Aelita Red: Why have I been conned into listening to this again?!

 

Alright. Yeah that’s right. There’s another one, so let’s talk about me for a bit and get this over with. 

I’ll do the quick version first so you don’t have to read all the long guff I’m going to write after. It’ll be worth a read if you want a laugh though! Ok here goes. 

 

Q: Why is your album called ‘Le Uvst Tipex’?

A: Saw it written on a bridge. 

 

Q: Who’s Böra Özkan

A: A psychedelic Turkish fella I met on the internet.

 

Q: What’s with the extra pre-album EP?

A: Had 3 extra songs and I’m impatient. 

 

Q: Your first album started with the track ‘Introduction’, you’ve started your new album with the track ‘Introduction II’. Could you not think of a better title?

A: No.

 

Q: Anything special to look out for?

A: Yes, all of it. 

 

Ok that was painful. Let’s do the in-depth version now. 

Press play now. Have a listen and make sure you listen to the first album at some point. It’ll make sense.

 

Firstly have you read the biography that came with the first album? No? Oh you should! It’s a belter! Ask me for it, I’ll email it to you. It means I can skip loads of stuff and it’ll also tell you what Aelita Red is all about without having to repeat it all here.

Anyway, this album, much like the last one, was recorded on tour. Not my own tour you understand, other people’s tours. That’s my job you see, I’m a roadie and I look after guitars for rock stars. I’m that guy who comes on stage during a show and swaps the guitar with the person you came to see.

So anyway, I’ve got this little recording thingy with me and I record music when I get some free time. Sometimes I might record at the side of a stage in some big arena, or a small theatre or a festival stage. Depends who I’m working for and how famous they are.

 

This particular album, I started recording back in October 2017. Yep, I’m that lazy. 9 songs. That’s it, that’s all you get. Pure quality though so don’t grumble! 

So you’re probably in the middle of the first song now and you can hear a bit of vibraphone. Yeah, I did that. I’ve gone a bit easy-listening. It happens a few times on this album so I’ll apologise in advance if it upsets you. Still, would you rather be listening to this inaccessible tripe or have Kings of Leon drip fed into your ears again? Exactly! They ain’t breaking new ground are they!? At least I’m trying. It’s aurally committed if nothing else.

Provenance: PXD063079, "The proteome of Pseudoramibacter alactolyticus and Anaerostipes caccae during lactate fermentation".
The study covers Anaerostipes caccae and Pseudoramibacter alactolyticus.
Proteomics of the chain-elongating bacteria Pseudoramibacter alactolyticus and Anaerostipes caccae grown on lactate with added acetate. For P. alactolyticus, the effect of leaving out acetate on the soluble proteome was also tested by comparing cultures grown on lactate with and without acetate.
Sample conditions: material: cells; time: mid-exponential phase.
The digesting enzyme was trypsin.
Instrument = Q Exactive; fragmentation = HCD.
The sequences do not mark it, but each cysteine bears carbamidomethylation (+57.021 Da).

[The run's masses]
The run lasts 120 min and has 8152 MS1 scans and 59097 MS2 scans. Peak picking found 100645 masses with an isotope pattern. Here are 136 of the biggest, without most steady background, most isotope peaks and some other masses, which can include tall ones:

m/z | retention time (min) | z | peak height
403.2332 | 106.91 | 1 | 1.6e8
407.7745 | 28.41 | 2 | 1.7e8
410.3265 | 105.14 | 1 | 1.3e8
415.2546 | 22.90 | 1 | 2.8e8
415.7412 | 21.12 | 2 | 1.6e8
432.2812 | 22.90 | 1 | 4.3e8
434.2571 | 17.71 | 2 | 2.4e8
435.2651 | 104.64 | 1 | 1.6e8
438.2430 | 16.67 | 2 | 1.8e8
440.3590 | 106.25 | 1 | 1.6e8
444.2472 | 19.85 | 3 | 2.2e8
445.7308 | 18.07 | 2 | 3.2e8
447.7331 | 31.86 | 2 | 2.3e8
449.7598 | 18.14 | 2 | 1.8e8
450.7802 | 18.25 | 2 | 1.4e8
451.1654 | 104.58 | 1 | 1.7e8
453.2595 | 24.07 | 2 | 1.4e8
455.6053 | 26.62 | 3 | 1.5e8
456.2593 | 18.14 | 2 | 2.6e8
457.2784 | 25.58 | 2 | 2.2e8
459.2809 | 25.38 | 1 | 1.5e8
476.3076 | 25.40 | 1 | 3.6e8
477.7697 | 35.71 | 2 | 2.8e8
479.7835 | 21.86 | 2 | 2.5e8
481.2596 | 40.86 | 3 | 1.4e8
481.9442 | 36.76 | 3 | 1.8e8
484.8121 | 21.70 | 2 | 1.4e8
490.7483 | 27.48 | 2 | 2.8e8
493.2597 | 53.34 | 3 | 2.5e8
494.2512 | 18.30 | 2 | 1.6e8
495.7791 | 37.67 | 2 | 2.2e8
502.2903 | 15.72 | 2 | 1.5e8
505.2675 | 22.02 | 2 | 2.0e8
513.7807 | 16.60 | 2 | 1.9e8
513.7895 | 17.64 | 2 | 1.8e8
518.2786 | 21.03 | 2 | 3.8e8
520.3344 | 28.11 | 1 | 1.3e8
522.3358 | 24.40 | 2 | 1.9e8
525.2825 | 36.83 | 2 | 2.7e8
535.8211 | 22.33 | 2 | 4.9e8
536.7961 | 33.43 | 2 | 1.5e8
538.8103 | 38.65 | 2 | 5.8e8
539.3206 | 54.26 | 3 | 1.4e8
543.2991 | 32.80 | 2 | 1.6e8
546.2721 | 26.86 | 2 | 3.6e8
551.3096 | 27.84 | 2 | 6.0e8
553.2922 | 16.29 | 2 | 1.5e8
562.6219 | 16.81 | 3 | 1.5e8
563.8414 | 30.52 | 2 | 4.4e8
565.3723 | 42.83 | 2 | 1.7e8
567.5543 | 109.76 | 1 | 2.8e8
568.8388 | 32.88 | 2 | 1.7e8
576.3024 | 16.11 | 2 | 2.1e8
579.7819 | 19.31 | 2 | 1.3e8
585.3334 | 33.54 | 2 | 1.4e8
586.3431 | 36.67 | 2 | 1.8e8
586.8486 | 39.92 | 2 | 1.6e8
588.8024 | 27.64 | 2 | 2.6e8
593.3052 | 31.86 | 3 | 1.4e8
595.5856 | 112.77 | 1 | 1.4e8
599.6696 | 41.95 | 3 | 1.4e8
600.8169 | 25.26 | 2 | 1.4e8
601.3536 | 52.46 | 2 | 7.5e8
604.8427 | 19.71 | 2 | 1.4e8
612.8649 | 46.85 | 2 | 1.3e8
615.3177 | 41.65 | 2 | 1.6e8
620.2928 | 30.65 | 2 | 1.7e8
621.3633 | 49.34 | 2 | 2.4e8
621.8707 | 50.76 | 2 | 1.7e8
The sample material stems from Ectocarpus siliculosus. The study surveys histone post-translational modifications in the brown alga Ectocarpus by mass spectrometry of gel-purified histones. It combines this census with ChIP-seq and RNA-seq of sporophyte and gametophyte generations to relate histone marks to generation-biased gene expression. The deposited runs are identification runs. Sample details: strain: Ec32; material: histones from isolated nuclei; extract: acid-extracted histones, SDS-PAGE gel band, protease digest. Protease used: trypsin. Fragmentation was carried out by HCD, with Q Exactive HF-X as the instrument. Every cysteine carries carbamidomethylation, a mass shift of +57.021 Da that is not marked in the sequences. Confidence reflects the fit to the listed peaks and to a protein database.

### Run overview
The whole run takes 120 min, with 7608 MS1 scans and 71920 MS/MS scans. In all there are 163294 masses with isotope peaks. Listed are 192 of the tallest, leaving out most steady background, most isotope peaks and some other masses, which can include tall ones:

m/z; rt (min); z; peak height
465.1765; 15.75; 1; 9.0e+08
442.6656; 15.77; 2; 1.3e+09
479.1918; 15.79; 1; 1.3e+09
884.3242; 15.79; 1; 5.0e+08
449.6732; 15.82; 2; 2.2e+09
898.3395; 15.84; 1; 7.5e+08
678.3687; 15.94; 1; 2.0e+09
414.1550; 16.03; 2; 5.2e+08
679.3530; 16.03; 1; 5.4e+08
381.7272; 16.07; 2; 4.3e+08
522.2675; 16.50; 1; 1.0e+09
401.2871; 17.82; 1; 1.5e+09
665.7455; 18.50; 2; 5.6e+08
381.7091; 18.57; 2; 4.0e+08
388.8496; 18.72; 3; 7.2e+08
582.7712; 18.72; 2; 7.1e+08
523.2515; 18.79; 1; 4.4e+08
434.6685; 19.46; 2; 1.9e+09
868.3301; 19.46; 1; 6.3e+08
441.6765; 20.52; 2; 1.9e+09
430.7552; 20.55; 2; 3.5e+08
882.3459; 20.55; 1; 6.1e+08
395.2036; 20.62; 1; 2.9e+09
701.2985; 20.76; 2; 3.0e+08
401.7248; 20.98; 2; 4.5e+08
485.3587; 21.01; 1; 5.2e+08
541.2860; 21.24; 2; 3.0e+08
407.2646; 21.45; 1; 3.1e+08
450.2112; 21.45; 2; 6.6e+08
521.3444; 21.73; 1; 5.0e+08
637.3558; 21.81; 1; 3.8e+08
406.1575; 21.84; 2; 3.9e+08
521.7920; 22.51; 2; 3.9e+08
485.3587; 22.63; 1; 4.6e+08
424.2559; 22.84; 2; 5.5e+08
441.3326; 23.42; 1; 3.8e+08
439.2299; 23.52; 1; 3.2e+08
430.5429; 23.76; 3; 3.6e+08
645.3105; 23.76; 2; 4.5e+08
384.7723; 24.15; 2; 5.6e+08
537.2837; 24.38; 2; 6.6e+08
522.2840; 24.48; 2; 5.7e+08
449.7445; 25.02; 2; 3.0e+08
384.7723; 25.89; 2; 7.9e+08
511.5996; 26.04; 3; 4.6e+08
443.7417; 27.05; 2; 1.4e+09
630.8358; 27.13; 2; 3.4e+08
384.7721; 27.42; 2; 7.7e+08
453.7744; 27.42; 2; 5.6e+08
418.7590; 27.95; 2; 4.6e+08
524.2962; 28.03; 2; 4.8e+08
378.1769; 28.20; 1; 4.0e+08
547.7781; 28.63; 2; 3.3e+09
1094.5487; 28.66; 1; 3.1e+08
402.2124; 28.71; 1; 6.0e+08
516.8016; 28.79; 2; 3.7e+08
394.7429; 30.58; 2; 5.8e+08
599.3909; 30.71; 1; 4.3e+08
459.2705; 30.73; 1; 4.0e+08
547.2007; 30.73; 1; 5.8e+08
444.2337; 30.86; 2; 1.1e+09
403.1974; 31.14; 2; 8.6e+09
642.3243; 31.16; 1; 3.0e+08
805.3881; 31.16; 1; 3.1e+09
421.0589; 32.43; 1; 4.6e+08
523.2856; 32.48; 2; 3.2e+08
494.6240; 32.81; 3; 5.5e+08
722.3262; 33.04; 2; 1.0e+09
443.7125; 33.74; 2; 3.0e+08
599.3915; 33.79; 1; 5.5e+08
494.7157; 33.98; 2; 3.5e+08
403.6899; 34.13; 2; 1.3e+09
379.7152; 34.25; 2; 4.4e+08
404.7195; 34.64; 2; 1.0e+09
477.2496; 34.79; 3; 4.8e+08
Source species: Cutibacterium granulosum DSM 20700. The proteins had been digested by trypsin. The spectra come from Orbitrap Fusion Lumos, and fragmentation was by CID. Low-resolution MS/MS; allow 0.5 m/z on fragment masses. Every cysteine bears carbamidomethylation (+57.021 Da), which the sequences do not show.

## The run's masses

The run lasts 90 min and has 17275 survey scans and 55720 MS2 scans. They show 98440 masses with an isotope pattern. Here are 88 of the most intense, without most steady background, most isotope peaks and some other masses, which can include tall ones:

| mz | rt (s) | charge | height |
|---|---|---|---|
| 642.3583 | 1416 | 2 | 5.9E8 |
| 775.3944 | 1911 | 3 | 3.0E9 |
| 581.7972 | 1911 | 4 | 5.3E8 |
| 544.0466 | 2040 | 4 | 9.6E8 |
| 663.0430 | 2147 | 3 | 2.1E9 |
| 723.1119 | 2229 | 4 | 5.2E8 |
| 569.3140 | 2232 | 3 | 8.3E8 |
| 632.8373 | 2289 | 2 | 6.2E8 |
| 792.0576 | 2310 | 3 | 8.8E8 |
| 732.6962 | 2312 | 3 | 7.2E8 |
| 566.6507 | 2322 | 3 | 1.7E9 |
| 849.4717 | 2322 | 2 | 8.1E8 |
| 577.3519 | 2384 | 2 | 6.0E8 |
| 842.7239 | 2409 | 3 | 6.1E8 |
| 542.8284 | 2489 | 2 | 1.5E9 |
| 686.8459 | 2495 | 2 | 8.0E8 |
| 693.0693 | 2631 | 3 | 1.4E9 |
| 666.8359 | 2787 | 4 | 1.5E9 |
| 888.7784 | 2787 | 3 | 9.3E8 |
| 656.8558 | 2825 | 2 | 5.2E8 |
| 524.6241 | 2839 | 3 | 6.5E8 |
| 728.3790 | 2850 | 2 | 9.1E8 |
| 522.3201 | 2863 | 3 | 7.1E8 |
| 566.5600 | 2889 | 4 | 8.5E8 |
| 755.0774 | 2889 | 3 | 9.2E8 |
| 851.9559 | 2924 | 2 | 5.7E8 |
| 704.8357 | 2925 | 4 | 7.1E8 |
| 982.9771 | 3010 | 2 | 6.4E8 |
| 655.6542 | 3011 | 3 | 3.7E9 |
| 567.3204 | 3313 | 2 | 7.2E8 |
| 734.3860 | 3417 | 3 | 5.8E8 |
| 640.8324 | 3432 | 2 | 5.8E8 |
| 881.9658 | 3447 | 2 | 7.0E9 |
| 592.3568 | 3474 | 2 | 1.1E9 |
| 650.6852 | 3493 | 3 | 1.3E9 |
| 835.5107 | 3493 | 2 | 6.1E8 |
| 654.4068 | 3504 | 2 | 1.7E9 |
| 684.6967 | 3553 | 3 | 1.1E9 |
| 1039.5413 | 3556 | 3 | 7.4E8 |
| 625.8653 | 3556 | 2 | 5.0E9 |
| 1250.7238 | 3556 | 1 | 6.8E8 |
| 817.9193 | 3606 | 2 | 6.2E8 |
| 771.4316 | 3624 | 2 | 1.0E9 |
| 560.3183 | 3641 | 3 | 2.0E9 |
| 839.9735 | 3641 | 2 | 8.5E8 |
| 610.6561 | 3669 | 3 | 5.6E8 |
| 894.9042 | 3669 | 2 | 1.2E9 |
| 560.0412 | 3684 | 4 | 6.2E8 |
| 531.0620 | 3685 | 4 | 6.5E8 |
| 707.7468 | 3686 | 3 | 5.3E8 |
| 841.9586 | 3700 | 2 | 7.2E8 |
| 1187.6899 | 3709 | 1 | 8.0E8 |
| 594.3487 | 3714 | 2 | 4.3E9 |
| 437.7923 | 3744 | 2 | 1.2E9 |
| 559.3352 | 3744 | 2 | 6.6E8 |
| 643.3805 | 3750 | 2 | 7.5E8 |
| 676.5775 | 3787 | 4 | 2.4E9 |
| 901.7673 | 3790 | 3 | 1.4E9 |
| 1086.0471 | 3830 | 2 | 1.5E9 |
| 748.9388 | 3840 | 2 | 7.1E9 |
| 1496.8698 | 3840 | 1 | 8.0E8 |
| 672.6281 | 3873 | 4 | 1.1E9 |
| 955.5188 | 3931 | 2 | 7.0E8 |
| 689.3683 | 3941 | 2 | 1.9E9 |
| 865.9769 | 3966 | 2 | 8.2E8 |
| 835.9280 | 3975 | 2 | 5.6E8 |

I’m not bothered if it’s never on commercial radio. Most songs are over five minutes and I’d rather someone appreciated it for what it is. What is it? Not sure. Mike said it was post-psych-spag-west-math-rock so I’m sticking with that.

 

So, what’s with the mad album title. Truth is, I saw it painted on a bridge in my home town of Huddersfield in West Yorkshire, and I wondered to myself, probably much as you are right now, ‘I wonder what that means?’ I never found out if I’m honest and I never got past page 1 of Google before I decided it sounds like a good title for an album. It’s as weird as the music and so I grabbed my trusty camera and took some photos.

 

I’m hoping it doesn’t mean anything bad or racist or something because that would be terrible and I’d probably end up with an undesirable following who think ‘muslamic’ is a word. That’s certainly not my intention. I was aiming for people who like to wear cardigans or buy obscure music from quaint record shops from record labels that print 7” singles on records made of yak milk. 

 

Anyone is welcome to listen, after all there are no lyrics or human voices on this album and that’s intentional. Sometimes we need a break from voices so we can just stop and listen. There’s no message, apart from listen. Listen to all the little tid-bits I dropped in there, exercise your ears. Count the beats, they don’t always go to four. There’s still melody in there, I just swapped the human voice for a different instrument. Not every song needs someone going on about their feelings. Many sections of the public listen to classical orchestras and there’s never a single word uttered in a suite or concerto. 

 

It is not to be said that I don’t have anything to say, but Aelita Red is not the vehicle for that. I have Twitter accounts for that. If you want to see what I have to say @evildave80 will show you. I’m usually trying to get blocked by Piers Morgan or re-tweeting something horrific the British government has done to its own people, but this is not the vehicle for that. 

 

Stand out moments on this record include the beautiful guitar piece on the beginning of After The Beginning by a Turkish guitarist I discovered on the internet called Böra Özkan. He creates intertwining guitar creations and I was lucky enough to have him donate one of his creations to this album.

Other parts I’m particularly proud of are the trombones on Troposphere, the jazzy breakdown in Lost Cosmonauts and the best part I saved for the very end of the album which is the end of Cormorant. I was actually a bit drunk when I wrote and recorded that. Turned out alright.